Last night Mollie was reading an old finding out book about the body. She called me upstairs and asked “It says that when they grow up a man and a woman can live together and have a baby but it doesn’t say that a woman and a woman can, or a man and a man can. Why?”
She had been looking up belly buttons in the index and come across a very high level and outdated ‘making babies’ page. Mollie has two mums. We have always been honest with her and answered any questions that arise and she knows that the doctors put the man’s seed into my tummy to make her because we were two mummies. But this book dated from my childhood and it confused her. And I was the stupid mum who left it on her bookshelf.
Luckily, just a few days before, this gem had arrived through the door:
By the inclusion dream team of Mary Hoffman and Ros Asquith, Welcome to the Family follows in the footsteps of their previous non-fiction books Great Big Book of Families and Great Big Book of Feelings and explores all the diverse ways a baby or child become members of a family. It covers natural birth into a nuclear family, fostering, adoption, same sex families, surrogacy, IVF and more, all in their inclusive, child-friendly and humorous style.
I knew Mollie was in safe hands.
The overriding message of this book is that all families are different and all families are equally valid and special. A message that is so important for children and their families to hear and see. I wish something like this had been available when I was a child – what a lot of progress has been made in one generation. Hurrah to that. The sentence that is repeated and emphasised throughout is ‘the children are very welcome.’ No matter what the family make up, or how the child came into the family, they are welcome. They are special. They are valid. Affirming stuff.
Affirming, but also honest. I love that the Hoffman/Asquith dream team don’t shy away from honesty. They show such respect for the children that will be reading their books. They respect their right to see themselves portrayed in an honest and truly reflective way. So we see that families are complicated. Things don’t always go smoothly and children aren’t always perfectly happy. They show us reality. And that can be equally as affirming – seeing a family in a book that is going through a tricky patch just like yours is, seeing that it is normal and okay to feel angry and jealous and frustrated and worried and all the other million emotions that a child will go through. That is a hugely affirming and positive message for a child.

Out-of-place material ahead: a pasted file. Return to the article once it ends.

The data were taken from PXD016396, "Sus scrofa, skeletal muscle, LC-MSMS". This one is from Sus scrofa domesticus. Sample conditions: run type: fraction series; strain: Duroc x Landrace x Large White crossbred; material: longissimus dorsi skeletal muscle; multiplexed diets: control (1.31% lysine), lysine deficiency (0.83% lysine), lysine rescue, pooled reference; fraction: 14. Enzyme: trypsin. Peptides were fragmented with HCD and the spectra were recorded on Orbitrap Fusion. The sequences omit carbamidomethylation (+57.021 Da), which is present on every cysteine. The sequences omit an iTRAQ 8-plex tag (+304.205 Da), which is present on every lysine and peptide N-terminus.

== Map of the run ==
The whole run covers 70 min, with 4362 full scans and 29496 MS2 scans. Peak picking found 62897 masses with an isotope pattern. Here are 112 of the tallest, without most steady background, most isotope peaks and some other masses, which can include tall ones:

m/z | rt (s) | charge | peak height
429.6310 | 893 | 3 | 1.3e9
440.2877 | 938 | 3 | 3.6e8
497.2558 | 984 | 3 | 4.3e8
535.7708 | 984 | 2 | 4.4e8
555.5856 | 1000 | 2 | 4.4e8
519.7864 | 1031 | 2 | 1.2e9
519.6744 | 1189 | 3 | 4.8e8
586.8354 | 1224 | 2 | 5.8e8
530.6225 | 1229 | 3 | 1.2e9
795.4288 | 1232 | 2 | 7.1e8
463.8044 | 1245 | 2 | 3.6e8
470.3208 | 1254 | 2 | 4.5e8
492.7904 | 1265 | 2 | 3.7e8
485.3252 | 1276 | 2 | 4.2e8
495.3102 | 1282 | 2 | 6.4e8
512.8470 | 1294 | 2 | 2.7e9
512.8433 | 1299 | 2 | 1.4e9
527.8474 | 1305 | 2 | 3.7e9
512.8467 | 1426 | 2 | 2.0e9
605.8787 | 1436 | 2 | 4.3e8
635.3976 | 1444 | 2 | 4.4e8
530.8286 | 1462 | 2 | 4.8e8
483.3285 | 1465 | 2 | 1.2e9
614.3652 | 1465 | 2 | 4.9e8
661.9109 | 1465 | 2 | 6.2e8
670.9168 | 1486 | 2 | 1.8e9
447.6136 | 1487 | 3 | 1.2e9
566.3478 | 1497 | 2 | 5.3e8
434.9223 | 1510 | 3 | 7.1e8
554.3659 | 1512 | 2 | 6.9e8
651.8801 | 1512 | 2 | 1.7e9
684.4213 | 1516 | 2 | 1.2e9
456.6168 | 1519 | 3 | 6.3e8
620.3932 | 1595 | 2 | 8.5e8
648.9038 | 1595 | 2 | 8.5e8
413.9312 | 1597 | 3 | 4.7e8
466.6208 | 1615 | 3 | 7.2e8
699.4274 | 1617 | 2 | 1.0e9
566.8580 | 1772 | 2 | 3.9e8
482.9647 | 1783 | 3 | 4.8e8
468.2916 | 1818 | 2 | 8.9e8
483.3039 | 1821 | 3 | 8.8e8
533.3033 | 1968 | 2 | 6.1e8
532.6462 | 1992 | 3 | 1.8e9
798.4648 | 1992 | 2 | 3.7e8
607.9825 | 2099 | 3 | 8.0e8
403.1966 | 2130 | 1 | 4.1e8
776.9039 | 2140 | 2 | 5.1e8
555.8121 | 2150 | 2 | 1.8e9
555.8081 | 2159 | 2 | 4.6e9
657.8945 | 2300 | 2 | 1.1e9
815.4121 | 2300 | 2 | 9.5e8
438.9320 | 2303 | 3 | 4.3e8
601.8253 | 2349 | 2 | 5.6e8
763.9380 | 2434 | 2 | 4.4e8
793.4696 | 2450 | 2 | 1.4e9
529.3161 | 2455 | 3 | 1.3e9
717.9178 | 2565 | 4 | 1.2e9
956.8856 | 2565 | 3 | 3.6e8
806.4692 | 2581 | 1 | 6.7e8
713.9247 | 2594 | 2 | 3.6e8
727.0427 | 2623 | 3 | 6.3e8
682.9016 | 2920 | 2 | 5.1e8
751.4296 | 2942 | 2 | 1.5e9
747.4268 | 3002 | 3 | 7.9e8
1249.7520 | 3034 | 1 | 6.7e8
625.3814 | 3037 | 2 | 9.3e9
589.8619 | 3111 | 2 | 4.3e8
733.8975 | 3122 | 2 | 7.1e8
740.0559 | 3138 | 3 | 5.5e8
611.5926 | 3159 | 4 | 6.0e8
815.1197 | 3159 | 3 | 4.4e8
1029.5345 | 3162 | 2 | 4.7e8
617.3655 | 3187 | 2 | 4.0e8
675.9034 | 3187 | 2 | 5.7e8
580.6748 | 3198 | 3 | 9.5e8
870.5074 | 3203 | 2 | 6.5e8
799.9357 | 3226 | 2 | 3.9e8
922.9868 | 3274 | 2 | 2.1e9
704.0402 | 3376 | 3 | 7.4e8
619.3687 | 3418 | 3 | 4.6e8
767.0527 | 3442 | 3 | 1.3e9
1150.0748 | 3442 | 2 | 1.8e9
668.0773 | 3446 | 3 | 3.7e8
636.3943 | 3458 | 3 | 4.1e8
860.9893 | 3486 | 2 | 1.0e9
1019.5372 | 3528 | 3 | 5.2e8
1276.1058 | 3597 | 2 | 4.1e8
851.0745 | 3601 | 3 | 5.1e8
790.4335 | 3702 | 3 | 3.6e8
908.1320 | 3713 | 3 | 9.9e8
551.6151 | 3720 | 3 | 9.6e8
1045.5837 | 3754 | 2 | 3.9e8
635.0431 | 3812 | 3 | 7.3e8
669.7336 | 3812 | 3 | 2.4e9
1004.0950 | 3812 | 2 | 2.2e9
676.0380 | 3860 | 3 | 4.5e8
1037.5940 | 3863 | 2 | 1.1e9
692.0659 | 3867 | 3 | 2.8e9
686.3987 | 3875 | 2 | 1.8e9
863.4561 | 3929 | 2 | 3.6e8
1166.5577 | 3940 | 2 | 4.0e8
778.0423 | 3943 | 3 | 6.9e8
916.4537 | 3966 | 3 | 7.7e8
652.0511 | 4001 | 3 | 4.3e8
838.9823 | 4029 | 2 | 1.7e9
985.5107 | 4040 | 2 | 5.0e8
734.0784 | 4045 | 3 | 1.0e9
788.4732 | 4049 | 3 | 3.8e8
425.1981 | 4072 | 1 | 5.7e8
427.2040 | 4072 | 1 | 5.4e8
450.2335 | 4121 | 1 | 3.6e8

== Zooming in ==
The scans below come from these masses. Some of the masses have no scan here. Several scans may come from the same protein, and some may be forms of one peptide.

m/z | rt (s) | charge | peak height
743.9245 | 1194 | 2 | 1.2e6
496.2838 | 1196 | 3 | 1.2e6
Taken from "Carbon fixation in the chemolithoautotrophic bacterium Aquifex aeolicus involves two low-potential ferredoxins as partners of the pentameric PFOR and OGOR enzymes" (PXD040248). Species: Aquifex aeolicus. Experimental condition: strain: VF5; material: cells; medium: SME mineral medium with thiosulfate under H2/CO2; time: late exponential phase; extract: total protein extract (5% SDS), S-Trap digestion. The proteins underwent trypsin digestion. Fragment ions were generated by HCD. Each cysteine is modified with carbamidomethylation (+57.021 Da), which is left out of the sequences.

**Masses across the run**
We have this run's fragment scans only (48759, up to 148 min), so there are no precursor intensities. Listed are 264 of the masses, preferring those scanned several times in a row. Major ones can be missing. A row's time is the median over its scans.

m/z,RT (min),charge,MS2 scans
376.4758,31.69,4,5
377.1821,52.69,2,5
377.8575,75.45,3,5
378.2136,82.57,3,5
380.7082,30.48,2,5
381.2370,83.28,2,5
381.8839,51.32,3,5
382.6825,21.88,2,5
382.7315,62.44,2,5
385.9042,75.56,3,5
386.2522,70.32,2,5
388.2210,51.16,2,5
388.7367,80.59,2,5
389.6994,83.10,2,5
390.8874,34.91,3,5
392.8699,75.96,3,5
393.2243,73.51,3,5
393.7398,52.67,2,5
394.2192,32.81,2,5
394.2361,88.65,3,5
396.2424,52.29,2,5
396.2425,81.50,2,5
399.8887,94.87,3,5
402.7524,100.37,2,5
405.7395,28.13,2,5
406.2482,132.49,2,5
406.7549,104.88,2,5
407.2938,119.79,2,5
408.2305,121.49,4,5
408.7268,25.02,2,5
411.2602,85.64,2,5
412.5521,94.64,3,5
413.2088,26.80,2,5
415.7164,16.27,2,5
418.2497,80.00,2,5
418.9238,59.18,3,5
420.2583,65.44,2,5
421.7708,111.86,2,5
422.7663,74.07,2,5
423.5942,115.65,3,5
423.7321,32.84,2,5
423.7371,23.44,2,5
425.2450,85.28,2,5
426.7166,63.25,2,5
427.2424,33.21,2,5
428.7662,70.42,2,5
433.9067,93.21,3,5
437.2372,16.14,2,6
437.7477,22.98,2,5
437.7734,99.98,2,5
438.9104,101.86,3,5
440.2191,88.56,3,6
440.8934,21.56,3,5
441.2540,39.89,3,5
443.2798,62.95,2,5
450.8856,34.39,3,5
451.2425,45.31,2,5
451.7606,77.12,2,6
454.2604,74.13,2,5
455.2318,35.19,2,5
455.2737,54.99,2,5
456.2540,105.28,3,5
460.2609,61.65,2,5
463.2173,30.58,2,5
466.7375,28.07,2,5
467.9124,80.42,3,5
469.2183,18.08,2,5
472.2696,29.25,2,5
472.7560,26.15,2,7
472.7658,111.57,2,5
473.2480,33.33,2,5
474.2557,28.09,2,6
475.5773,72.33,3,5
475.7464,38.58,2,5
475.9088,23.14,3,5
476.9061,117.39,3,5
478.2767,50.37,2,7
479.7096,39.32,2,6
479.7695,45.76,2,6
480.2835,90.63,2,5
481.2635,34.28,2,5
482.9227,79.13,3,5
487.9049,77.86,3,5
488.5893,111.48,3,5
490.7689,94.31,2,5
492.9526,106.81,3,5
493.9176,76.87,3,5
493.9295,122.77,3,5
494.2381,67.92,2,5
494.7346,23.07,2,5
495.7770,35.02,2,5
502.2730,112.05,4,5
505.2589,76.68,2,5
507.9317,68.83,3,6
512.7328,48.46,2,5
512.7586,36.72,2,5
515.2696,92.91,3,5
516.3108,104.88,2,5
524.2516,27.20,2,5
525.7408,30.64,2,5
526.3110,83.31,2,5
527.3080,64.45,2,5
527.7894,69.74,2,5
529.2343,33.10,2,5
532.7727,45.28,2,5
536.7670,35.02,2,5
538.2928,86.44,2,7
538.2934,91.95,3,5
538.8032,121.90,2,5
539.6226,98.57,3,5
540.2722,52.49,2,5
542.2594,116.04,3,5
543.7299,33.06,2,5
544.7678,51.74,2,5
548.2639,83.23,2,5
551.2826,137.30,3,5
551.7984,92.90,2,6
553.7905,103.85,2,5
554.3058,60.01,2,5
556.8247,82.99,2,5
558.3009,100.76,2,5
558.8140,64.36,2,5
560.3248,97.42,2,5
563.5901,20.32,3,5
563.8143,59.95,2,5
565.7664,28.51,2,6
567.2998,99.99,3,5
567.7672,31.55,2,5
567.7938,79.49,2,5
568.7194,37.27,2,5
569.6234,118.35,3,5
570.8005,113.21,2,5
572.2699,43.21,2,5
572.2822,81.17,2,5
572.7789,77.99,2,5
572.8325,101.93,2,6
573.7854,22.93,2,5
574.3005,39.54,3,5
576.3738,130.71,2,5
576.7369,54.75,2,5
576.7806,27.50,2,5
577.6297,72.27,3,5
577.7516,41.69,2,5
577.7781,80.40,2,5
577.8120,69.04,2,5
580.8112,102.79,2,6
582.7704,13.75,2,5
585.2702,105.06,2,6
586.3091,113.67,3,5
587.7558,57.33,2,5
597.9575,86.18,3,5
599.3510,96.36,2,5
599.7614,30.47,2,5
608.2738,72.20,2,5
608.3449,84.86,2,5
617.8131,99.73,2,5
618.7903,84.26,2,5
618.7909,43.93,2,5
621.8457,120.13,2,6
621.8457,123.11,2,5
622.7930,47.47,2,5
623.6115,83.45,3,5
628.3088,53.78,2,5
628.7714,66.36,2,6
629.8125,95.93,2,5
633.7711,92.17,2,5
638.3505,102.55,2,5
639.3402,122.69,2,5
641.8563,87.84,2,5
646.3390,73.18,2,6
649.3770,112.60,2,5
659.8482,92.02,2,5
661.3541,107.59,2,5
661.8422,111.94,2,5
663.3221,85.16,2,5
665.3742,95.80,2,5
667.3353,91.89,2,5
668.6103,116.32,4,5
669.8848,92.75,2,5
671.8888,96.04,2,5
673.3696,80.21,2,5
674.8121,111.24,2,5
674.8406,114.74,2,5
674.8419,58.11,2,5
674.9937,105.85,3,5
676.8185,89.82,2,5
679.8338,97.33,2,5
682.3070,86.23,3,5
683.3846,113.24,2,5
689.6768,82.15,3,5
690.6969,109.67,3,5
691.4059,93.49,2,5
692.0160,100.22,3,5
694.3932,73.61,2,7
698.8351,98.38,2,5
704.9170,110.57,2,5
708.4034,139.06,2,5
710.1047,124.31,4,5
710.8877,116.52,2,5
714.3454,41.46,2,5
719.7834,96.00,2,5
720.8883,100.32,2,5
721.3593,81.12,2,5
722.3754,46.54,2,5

Mollie’s friends come from all sorts of different families and came into their families in all sorts of different ways – they are all different and all special. Mollie knows that and is happy and comfortable talking about it. But a book that reflects that is such an important resource. Mollie has devoured it, reading it to herself and hunting through the illustrations. She has found her friends who are adopted, found her friends who are in foster care, found her friends that have blended families, mix race families, one parent, two parents, three parents… She has found herself and how she came to be in our family. All that from one book. Impressive stuff!
I used it to support her last night. Imagine if every teacher or adult who works with children had access to a copy. Imagine the ways in which it could be used to help children see themselves and their place in families, to help them through a change in the family – a new sibling, fostering, adoption, a new parental relationship. To help them understand all the diverse families they will come across in their lives. It has such potential.
Perhaps Gove should scrap all his education reform and, instead of donating a King James Bible to every school, he could put a set of the Hoffman/Asquith books in every school library. He could change the world.
This wonderful book is due to be published 4th September 2014- just in time for the new school year. I’ll be getting a copy for Mollie’s school library and probably a few as presents for some beautiful families I know. But this copy is staying right here on Mollie’s bookshelves, replacing the outdated body book and ready to give her an affirming inclusive nod whenever she may need it.
Thank you Mary, Ros and everyone at Frances Lincoln for making this book available to her and all her peers. You have made a difference.
Source- kindly sent for review by Frances Lincoln Children’s Books.